Canadian trucking firm says lack of high-speed Internet will be costly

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A Canadian trucking operator in rural Nova Scotia without access to high-speed Internet fears changes to U.S. border regulations will cost her thousands of dollars, according to the Canadian Broadcasting Co.

As owner of G&B Williams Heavy Hauling in Barneys River, Beverly Williams faxes passenger and cargo manifests to American border officials before her trucks cross into the United States. But starting in January, U.S. Customs and Border Protection will start phasing in a new requirement for manifests to be e-mailed; the e-manifest regulations will come into effect across Canada.

“The location where I live, we have no access to high-speed Internet,” says Williams, who has been running the small trucking company with her husband since 1976. Barneys River is a small rural community in the north part of Nova Scotia. With a fax machine, sending the required forms takes only minutes, Williams told CBC News, but using a cumbersome dial-up connection will take six to eight hours per form.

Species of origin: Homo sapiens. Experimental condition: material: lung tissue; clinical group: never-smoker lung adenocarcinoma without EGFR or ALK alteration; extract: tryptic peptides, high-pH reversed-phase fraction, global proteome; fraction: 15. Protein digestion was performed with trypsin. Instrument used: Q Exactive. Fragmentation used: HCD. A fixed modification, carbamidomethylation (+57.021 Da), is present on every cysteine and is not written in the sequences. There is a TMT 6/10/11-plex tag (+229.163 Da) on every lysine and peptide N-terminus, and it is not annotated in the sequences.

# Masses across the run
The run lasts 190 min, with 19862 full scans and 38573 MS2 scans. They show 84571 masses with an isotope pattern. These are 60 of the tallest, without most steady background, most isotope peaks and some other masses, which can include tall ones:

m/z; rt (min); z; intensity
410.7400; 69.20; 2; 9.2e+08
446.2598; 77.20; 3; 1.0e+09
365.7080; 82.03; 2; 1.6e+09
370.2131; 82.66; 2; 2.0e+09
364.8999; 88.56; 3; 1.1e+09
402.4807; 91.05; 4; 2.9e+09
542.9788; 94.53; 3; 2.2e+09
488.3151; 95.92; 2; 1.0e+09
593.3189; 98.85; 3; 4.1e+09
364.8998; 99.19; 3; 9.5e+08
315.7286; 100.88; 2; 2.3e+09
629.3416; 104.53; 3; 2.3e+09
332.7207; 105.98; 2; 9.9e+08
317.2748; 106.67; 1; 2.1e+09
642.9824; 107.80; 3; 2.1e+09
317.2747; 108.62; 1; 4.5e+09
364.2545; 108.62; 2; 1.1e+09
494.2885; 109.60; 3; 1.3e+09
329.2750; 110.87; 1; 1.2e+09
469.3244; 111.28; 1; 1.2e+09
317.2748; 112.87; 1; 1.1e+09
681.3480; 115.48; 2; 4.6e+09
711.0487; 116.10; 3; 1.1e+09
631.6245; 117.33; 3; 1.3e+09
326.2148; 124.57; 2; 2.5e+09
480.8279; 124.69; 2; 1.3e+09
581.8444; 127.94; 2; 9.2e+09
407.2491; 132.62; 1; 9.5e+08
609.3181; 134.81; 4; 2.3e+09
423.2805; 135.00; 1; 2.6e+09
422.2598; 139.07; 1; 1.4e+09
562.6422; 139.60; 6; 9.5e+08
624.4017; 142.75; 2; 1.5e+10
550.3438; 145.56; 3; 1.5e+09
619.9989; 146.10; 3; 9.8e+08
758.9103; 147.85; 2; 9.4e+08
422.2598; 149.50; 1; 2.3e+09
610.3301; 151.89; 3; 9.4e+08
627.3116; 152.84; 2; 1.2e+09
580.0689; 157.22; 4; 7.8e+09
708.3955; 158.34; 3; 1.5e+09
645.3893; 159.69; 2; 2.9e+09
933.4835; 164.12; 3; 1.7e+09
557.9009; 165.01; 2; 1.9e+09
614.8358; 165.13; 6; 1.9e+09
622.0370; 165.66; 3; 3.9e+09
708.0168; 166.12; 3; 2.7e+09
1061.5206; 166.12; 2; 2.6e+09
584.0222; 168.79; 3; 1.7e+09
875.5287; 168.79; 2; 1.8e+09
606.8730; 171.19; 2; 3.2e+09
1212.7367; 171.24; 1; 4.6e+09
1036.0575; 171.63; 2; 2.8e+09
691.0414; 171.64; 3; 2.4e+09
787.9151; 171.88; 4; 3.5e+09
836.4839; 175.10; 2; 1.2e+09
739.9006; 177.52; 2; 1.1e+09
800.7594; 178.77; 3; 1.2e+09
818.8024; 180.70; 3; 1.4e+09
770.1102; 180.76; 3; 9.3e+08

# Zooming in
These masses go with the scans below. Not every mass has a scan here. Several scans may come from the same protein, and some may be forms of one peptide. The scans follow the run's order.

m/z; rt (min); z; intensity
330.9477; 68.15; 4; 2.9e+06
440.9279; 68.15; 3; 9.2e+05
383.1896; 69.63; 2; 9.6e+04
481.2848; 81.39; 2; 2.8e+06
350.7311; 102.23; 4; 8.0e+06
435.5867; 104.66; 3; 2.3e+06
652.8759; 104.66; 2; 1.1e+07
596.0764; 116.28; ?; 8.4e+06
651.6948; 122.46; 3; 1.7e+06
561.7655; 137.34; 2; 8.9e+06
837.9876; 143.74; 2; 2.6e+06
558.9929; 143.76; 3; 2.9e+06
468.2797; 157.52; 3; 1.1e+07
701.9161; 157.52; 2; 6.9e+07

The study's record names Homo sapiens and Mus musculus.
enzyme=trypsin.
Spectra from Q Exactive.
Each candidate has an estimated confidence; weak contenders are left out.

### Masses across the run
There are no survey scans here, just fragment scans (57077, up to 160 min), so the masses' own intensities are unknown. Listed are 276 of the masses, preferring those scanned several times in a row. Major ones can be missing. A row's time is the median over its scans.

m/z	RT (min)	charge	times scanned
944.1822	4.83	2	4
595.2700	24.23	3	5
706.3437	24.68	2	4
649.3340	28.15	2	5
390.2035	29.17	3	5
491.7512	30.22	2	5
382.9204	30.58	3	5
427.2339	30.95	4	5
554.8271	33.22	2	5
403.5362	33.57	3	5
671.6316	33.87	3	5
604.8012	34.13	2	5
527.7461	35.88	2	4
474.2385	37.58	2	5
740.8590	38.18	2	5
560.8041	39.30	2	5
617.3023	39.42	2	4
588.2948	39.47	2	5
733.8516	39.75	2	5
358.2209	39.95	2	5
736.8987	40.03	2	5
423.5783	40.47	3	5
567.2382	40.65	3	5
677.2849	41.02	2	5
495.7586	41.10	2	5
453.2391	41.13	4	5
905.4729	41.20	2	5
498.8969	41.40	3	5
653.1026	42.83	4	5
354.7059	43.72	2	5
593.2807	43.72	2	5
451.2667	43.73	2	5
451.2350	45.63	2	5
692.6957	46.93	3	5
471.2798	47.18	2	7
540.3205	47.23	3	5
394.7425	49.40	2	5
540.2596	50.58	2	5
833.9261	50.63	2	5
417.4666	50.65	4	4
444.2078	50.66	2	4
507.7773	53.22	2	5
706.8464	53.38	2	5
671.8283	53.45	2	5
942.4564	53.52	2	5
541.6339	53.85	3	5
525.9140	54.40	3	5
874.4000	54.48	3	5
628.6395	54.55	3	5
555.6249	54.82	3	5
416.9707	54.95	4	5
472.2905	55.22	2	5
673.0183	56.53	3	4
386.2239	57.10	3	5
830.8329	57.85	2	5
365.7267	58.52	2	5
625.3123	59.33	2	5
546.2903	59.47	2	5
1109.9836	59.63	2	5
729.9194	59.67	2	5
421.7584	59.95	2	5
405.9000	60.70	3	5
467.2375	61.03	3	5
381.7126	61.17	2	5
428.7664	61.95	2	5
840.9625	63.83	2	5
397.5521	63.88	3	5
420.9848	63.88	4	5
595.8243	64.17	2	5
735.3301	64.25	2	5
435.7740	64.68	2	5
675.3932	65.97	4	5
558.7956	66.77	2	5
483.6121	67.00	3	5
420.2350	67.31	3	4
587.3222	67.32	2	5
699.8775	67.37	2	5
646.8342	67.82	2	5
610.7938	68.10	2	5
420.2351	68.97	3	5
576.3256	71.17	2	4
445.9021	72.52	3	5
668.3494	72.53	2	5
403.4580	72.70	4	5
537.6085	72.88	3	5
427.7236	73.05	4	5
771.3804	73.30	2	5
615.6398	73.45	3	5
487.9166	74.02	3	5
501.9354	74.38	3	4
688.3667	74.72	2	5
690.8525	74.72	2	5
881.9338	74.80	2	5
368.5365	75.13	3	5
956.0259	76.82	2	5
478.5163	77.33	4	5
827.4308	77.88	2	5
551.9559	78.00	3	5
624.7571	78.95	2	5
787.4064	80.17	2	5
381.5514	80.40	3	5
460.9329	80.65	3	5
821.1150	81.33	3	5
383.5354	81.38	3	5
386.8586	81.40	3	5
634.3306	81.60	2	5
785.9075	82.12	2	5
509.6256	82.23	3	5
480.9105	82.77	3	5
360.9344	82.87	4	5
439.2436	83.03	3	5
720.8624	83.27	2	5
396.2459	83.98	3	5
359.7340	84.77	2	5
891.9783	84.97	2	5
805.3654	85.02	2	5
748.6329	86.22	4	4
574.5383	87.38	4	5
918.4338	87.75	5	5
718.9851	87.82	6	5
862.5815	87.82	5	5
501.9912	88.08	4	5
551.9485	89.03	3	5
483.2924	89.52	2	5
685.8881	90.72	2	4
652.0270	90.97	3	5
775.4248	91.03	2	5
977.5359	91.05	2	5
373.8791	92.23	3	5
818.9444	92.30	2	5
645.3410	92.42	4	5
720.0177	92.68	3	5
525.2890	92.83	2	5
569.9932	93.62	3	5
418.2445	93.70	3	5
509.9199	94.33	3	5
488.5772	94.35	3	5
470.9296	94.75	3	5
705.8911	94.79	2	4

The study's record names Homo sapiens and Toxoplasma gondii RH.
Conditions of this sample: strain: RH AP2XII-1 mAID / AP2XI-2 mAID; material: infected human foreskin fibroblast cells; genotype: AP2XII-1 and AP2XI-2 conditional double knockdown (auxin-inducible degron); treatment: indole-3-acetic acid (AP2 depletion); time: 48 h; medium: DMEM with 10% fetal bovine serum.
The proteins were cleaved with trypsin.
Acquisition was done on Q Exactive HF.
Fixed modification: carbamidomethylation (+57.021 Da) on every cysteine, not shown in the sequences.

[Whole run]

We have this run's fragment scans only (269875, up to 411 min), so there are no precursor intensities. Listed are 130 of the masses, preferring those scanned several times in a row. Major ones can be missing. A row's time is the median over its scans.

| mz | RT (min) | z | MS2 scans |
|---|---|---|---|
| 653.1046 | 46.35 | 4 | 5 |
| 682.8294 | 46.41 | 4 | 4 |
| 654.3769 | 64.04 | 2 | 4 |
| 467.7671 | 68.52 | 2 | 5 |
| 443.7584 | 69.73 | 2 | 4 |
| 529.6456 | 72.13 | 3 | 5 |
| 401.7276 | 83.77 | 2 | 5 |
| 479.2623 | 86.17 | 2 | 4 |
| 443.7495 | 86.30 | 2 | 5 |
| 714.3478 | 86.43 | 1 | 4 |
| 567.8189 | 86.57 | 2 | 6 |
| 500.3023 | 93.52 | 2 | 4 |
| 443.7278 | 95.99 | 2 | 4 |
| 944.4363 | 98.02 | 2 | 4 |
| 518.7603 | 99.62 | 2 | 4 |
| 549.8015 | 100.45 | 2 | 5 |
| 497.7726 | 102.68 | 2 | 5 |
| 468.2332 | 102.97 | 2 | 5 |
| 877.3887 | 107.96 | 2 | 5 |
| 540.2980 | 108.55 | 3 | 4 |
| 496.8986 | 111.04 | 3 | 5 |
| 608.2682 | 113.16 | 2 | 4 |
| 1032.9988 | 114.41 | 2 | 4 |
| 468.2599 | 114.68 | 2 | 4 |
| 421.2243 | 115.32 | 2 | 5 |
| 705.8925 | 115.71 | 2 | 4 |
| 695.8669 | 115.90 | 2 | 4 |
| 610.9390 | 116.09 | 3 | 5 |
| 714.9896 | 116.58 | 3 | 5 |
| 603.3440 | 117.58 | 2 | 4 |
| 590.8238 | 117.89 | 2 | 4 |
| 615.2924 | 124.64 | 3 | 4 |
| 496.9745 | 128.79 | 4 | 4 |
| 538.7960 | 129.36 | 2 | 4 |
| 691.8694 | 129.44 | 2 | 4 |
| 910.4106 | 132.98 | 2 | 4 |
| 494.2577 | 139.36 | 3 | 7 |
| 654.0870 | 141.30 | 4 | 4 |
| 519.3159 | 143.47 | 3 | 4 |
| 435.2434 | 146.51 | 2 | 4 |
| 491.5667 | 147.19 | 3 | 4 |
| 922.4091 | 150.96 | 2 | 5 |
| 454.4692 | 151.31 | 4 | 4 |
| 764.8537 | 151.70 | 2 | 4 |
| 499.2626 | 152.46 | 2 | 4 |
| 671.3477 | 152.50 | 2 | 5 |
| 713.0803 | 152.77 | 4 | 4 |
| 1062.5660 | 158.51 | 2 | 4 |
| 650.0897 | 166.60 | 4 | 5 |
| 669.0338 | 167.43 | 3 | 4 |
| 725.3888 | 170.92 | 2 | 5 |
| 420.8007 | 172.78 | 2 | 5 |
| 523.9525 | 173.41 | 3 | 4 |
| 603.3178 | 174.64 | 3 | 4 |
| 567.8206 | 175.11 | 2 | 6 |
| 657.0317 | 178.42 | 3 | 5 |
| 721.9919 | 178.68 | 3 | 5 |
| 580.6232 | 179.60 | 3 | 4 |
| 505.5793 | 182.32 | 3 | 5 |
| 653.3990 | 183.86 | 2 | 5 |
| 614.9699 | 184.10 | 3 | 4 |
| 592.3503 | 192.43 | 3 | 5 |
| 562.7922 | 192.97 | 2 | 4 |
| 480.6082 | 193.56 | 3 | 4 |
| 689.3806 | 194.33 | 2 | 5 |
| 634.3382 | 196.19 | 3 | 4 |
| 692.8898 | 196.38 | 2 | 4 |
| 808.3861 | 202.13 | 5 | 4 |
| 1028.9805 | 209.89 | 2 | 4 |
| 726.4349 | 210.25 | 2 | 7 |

Williams, who expects to spend thousands of dollars to hire extra staff to simply sit at the computer every day, told CBC News she has been asking Aliant and EastLink about providing high-speed Internet service to Barneys River. “The answer that I keep getting is there is no funding to put it in our area,” she told CBC News.

EastLink spokeswoman Paula Sibley told CBC News it’s just too expensive to put high-speed Internet in the region. “We have to look at the number of homes that are in the area, the number of individuals who are willing to subscribe to it, and at this point it would be very costly,” Sibley told CBC News.

Premier Rodney MacDonald has pledged to provide high-speed Internet access to all Nova Scotian households by 2010.